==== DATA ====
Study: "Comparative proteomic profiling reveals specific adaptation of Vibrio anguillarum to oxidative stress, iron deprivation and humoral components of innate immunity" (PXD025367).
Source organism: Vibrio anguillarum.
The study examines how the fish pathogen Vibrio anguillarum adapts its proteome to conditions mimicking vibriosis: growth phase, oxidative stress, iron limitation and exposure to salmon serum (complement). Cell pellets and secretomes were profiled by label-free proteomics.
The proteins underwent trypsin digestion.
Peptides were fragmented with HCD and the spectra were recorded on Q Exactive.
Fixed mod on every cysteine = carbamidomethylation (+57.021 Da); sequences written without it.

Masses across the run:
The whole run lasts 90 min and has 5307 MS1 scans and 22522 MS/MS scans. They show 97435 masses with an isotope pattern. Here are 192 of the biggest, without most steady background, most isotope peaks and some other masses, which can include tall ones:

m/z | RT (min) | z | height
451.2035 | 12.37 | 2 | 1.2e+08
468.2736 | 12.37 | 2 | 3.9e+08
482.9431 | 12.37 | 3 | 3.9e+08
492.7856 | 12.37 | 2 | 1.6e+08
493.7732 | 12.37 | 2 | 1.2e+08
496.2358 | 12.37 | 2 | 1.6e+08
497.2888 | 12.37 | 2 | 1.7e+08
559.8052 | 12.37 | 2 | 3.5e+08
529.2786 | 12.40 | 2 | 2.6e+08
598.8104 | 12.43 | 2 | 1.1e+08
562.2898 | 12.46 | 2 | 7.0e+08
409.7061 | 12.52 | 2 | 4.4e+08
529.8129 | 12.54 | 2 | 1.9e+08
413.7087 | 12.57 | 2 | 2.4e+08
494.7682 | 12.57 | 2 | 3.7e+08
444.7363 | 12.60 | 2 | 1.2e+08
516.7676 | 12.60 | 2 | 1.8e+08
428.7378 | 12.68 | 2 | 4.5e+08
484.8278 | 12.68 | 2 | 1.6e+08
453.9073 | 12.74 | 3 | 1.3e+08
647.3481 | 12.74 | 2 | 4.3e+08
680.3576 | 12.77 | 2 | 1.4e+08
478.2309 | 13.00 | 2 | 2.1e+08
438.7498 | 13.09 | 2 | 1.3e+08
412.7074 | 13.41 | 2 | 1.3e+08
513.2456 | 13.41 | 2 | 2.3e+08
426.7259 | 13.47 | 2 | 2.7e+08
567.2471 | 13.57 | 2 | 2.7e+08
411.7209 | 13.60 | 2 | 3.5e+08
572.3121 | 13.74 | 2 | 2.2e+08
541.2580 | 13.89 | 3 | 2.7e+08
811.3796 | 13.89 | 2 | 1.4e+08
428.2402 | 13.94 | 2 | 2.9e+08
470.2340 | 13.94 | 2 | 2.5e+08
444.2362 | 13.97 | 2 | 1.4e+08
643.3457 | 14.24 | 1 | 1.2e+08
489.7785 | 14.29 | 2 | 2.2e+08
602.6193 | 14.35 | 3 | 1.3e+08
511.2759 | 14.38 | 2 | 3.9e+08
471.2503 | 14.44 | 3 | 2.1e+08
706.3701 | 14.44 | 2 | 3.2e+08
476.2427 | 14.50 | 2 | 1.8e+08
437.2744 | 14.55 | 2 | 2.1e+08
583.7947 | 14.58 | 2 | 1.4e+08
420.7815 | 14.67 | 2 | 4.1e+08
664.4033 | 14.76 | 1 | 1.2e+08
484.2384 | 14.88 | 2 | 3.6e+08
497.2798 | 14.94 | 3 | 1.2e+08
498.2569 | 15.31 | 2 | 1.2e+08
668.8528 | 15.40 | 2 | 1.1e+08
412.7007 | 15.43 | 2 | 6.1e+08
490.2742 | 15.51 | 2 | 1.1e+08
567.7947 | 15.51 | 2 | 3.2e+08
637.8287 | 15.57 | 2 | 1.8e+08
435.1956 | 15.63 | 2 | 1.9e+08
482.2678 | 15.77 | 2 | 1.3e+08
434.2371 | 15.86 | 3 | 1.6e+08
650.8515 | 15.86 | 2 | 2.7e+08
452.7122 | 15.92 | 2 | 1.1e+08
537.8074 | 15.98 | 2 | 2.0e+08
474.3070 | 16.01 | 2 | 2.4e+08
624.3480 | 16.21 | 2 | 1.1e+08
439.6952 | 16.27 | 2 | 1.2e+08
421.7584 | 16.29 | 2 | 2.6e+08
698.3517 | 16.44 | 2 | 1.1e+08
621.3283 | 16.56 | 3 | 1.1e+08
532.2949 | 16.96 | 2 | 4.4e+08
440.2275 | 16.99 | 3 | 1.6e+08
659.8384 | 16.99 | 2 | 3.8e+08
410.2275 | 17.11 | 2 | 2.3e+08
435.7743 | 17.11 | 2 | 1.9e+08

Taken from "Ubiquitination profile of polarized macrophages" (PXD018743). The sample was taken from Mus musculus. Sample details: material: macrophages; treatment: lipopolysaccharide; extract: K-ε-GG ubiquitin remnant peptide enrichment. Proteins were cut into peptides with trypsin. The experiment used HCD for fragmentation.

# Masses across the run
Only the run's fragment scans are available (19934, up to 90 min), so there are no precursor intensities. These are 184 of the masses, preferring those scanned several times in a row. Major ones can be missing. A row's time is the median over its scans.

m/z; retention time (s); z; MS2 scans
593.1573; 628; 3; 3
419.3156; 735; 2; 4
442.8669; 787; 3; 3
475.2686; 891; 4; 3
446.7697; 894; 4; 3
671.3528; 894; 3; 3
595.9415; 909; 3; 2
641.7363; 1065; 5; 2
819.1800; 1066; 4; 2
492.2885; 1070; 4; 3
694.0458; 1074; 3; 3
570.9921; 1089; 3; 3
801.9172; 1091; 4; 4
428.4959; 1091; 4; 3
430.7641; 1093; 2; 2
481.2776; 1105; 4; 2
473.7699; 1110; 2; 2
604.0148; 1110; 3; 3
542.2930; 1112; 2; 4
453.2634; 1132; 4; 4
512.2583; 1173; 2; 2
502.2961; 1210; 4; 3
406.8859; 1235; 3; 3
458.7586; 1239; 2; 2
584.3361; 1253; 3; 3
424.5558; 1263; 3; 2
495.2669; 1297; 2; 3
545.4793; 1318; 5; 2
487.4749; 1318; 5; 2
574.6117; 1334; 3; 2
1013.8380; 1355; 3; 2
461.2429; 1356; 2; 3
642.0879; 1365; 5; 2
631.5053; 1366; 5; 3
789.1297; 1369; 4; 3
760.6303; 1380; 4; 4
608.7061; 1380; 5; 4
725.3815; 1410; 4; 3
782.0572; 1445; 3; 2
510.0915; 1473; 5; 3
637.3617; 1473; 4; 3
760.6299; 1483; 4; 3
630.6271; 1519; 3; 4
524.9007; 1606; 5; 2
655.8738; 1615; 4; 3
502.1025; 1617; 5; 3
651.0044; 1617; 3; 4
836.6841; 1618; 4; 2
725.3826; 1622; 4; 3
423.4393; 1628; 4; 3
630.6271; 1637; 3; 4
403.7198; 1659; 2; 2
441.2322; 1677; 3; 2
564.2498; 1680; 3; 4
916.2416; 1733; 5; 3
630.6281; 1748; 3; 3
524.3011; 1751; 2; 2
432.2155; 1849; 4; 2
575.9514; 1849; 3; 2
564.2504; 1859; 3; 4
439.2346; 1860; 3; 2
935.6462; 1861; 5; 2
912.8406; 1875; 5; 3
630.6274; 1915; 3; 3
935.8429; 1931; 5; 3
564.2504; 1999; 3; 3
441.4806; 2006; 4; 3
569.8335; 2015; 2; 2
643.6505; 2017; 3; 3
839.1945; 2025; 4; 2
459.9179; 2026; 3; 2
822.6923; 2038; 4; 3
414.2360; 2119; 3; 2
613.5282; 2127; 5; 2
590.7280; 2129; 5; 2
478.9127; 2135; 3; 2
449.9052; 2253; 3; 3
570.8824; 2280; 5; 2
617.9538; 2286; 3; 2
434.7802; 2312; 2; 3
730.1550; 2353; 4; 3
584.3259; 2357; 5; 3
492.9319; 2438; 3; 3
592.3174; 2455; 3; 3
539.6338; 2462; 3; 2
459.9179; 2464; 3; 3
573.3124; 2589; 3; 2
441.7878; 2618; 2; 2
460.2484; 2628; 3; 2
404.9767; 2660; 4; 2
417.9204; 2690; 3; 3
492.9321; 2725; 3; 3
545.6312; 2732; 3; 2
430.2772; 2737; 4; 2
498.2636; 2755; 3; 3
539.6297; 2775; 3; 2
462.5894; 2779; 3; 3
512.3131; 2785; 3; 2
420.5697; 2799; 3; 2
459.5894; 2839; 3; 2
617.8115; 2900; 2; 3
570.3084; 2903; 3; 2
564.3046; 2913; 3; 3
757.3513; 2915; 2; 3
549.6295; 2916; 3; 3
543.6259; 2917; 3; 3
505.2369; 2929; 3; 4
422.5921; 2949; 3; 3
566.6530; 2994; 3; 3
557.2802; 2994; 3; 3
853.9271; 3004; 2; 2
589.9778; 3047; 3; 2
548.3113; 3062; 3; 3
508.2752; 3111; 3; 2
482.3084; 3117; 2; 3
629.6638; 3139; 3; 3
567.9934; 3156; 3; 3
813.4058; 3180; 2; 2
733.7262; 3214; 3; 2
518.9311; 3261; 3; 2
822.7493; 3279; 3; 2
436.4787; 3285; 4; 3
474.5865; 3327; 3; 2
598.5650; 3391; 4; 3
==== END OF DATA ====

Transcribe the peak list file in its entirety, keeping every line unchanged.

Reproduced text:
Study: "Comparative proteomic profiling reveals specific adaptation of Vibrio anguillarum to oxidative stress, iron deprivation and humoral components of innate immunity" (PXD025367).
Source organism: Vibrio anguillarum.
The study examines how the fish pathogen Vibrio anguillarum adapts its proteome to conditions mimicking vibriosis: growth phase, oxidative stress, iron limitation and exposure to salmon serum (complement). Cell pellets and secretomes were profiled by label-free proteomics.
The proteins underwent trypsin digestion.
Peptides were fragmented with HCD and the spectra were recorded on Q Exactive.
Fixed mod on every cysteine = carbamidomethylation (+57.021 Da); sequences written without it.

Masses across the run:
The whole run lasts 90 min and has 5307 MS1 scans and 22522 MS/MS scans. They show 97435 masses with an isotope pattern. Here are 192 of the biggest, without most steady background, most isotope peaks and some other masses, which can include tall ones:

m/z | RT (min) | z | height
451.2035 | 12.37 | 2 | 1.2e+08
468.2736 | 12.37 | 2 | 3.9e+08
482.9431 | 12.37 | 3 | 3.9e+08
492.7856 | 12.37 | 2 | 1.6e+08
493.7732 | 12.37 | 2 | 1.2e+08
496.2358 | 12.37 | 2 | 1.6e+08
497.2888 | 12.37 | 2 | 1.7e+08
559.8052 | 12.37 | 2 | 3.5e+08
529.2786 | 12.40 | 2 | 2.6e+08
598.8104 | 12.43 | 2 | 1.1e+08
562.2898 | 12.46 | 2 | 7.0e+08
409.7061 | 12.52 | 2 | 4.4e+08
529.8129 | 12.54 | 2 | 1.9e+08
413.7087 | 12.57 | 2 | 2.4e+08
494.7682 | 12.57 | 2 | 3.7e+08
444.7363 | 12.60 | 2 | 1.2e+08
516.7676 | 12.60 | 2 | 1.8e+08
428.7378 | 12.68 | 2 | 4.5e+08
484.8278 | 12.68 | 2 | 1.6e+08
453.9073 | 12.74 | 3 | 1.3e+08
647.3481 | 12.74 | 2 | 4.3e+08
680.3576 | 12.77 | 2 | 1.4e+08
478.2309 | 13.00 | 2 | 2.1e+08
438.7498 | 13.09 | 2 | 1.3e+08
412.7074 | 13.41 | 2 | 1.3e+08
513.2456 | 13.41 | 2 | 2.3e+08
426.7259 | 13.47 | 2 | 2.7e+08
567.2471 | 13.57 | 2 | 2.7e+08
411.7209 | 13.60 | 2 | 3.5e+08
572.3121 | 13.74 | 2 | 2.2e+08
541.2580 | 13.89 | 3 | 2.7e+08
811.3796 | 13.89 | 2 | 1.4e+08
428.2402 | 13.94 | 2 | 2.9e+08
470.2340 | 13.94 | 2 | 2.5e+08
444.2362 | 13.97 | 2 | 1.4e+08
643.3457 | 14.24 | 1 | 1.2e+08
489.7785 | 14.29 | 2 | 2.2e+08
602.6193 | 14.35 | 3 | 1.3e+08
511.2759 | 14.38 | 2 | 3.9e+08
471.2503 | 14.44 | 3 | 2.1e+08
706.3701 | 14.44 | 2 | 3.2e+08
476.2427 | 14.50 | 2 | 1.8e+08
437.2744 | 14.55 | 2 | 2.1e+08
583.7947 | 14.58 | 2 | 1.4e+08
420.7815 | 14.67 | 2 | 4.1e+08
664.4033 | 14.76 | 1 | 1.2e+08
484.2384 | 14.88 | 2 | 3.6e+08
497.2798 | 14.94 | 3 | 1.2e+08
498.2569 | 15.31 | 2 | 1.2e+08
668.8528 | 15.40 | 2 | 1.1e+08
412.7007 | 15.43 | 2 | 6.1e+08
490.2742 | 15.51 | 2 | 1.1e+08
567.7947 | 15.51 | 2 | 3.2e+08
637.8287 | 15.57 | 2 | 1.8e+08
435.1956 | 15.63 | 2 | 1.9e+08
482.2678 | 15.77 | 2 | 1.3e+08
434.2371 | 15.86 | 3 | 1.6e+08
650.8515 | 15.86 | 2 | 2.7e+08
452.7122 | 15.92 | 2 | 1.1e+08
537.8074 | 15.98 | 2 | 2.0e+08
474.3070 | 16.01 | 2 | 2.4e+08
624.3480 | 16.21 | 2 | 1.1e+08
439.6952 | 16.27 | 2 | 1.2e+08
421.7584 | 16.29 | 2 | 2.6e+08
698.3517 | 16.44 | 2 | 1.1e+08
621.3283 | 16.56 | 3 | 1.1e+08
532.2949 | 16.96 | 2 | 4.4e+08
440.2275 | 16.99 | 3 | 1.6e+08
659.8384 | 16.99 | 2 | 3.8e+08
410.2275 | 17.11 | 2 | 2.3e+08
435.7743 | 17.11 | 2 | 1.9e+08

Taken from "Ubiquitination profile of polarized macrophages" (PXD018743). The sample was taken from Mus musculus. Sample details: material: macrophages; treatment: lipopolysaccharide; extract: K-ε-GG ubiquitin remnant peptide enrichment. Proteins were cut into peptides with trypsin. The experiment used HCD for fragmentation.

# Masses across the run
Only the run's fragment scans are available (19934, up to 90 min), so there are no precursor intensities. These are 184 of the masses, preferring those scanned several times in a row. Major ones can be missing. A row's time is the median over its scans.

m/z; retention time (s); z; MS2 scans
593.1573; 628; 3; 3
419.3156; 735; 2; 4
442.8669; 787; 3; 3
475.2686; 891; 4; 3
446.7697; 894; 4; 3
671.3528; 894; 3; 3
595.9415; 909; 3; 2
641.7363; 1065; 5; 2
819.1800; 1066; 4; 2
492.2885; 1070; 4; 3
694.0458; 1074; 3; 3
570.9921; 1089; 3; 3
801.9172; 1091; 4; 4
428.4959; 1091; 4; 3
430.7641; 1093; 2; 2
481.2776; 1105; 4; 2
473.7699; 1110; 2; 2
604.0148; 1110; 3; 3
542.2930; 1112; 2; 4
453.2634; 1132; 4; 4
512.2583; 1173; 2; 2
502.2961; 1210; 4; 3
406.8859; 1235; 3; 3
458.7586; 1239; 2; 2
584.3361; 1253; 3; 3
424.5558; 1263; 3; 2
495.2669; 1297; 2; 3
545.4793; 1318; 5; 2
487.4749; 1318; 5; 2
574.6117; 1334; 3; 2
1013.8380; 1355; 3; 2
461.2429; 1356; 2; 3
642.0879; 1365; 5; 2
631.5053; 1366; 5; 3
789.1297; 1369; 4; 3
760.6303; 1380; 4; 4
608.7061; 1380; 5; 4
725.3815; 1410; 4; 3
782.0572; 1445; 3; 2
510.0915; 1473; 5; 3
637.3617; 1473; 4; 3
760.6299; 1483; 4; 3
630.6271; 1519; 3; 4
524.9007; 1606; 5; 2
655.8738; 1615; 4; 3
502.1025; 1617; 5; 3
651.0044; 1617; 3; 4
836.6841; 1618; 4; 2
725.3826; 1622; 4; 3
423.4393; 1628; 4; 3
630.6271; 1637; 3; 4
403.7198; 1659; 2; 2
441.2322; 1677; 3; 2
564.2498; 1680; 3; 4
916.2416; 1733; 5; 3
630.6281; 1748; 3; 3
524.3011; 1751; 2; 2
432.2155; 1849; 4; 2
575.9514; 1849; 3; 2
564.2504; 1859; 3; 4
439.2346; 1860; 3; 2
935.6462; 1861; 5; 2
912.8406; 1875; 5; 3
630.6274; 1915; 3; 3
935.8429; 1931; 5; 3
564.2504; 1999; 3; 3
441.4806; 2006; 4; 3
569.8335; 2015; 2; 2
643.6505; 2017; 3; 3
839.1945; 2025; 4; 2
459.9179; 2026; 3; 2
822.6923; 2038; 4; 3
414.2360; 2119; 3; 2
613.5282; 2127; 5; 2
590.7280; 2129; 5; 2
478.9127; 2135; 3; 2
449.9052; 2253; 3; 3
570.8824; 2280; 5; 2
617.9538; 2286; 3; 2
434.7802; 2312; 2; 3
730.1550; 2353; 4; 3
584.3259; 2357; 5; 3
492.9319; 2438; 3; 3
592.3174; 2455; 3; 3
539.6338; 2462; 3; 2
459.9179; 2464; 3; 3
573.3124; 2589; 3; 2
441.7878; 2618; 2; 2
460.2484; 2628; 3; 2
404.9767; 2660; 4; 2
417.9204; 2690; 3; 3
492.9321; 2725; 3; 3
545.6312; 2732; 3; 2
430.2772; 2737; 4; 2
498.2636; 2755; 3; 3
539.6297; 2775; 3; 2
462.5894; 2779; 3; 3
512.3131; 2785; 3; 2
420.5697; 2799; 3; 2
459.5894; 2839; 3; 2
617.8115; 2900; 2; 3
570.3084; 2903; 3; 2
564.3046; 2913; 3; 3
757.3513; 2915; 2; 3
549.6295; 2916; 3; 3
543.6259; 2917; 3; 3
505.2369; 2929; 3; 4
422.5921; 2949; 3; 3
566.6530; 2994; 3; 3
557.2802; 2994; 3; 3
853.9271; 3004; 2; 2
589.9778; 3047; 3; 2
548.3113; 3062; 3; 3
508.2752; 3111; 3; 2
482.3084; 3117; 2; 3
629.6638; 3139; 3; 3
567.9934; 3156; 3; 3
813.4058; 3180; 2; 2
733.7262; 3214; 3; 2
518.9311; 3261; 3; 2
822.7493; 3279; 3; 2
436.4787; 3285; 4; 3
474.5865; 3327; 3; 2
598.5650; 3391; 4; 3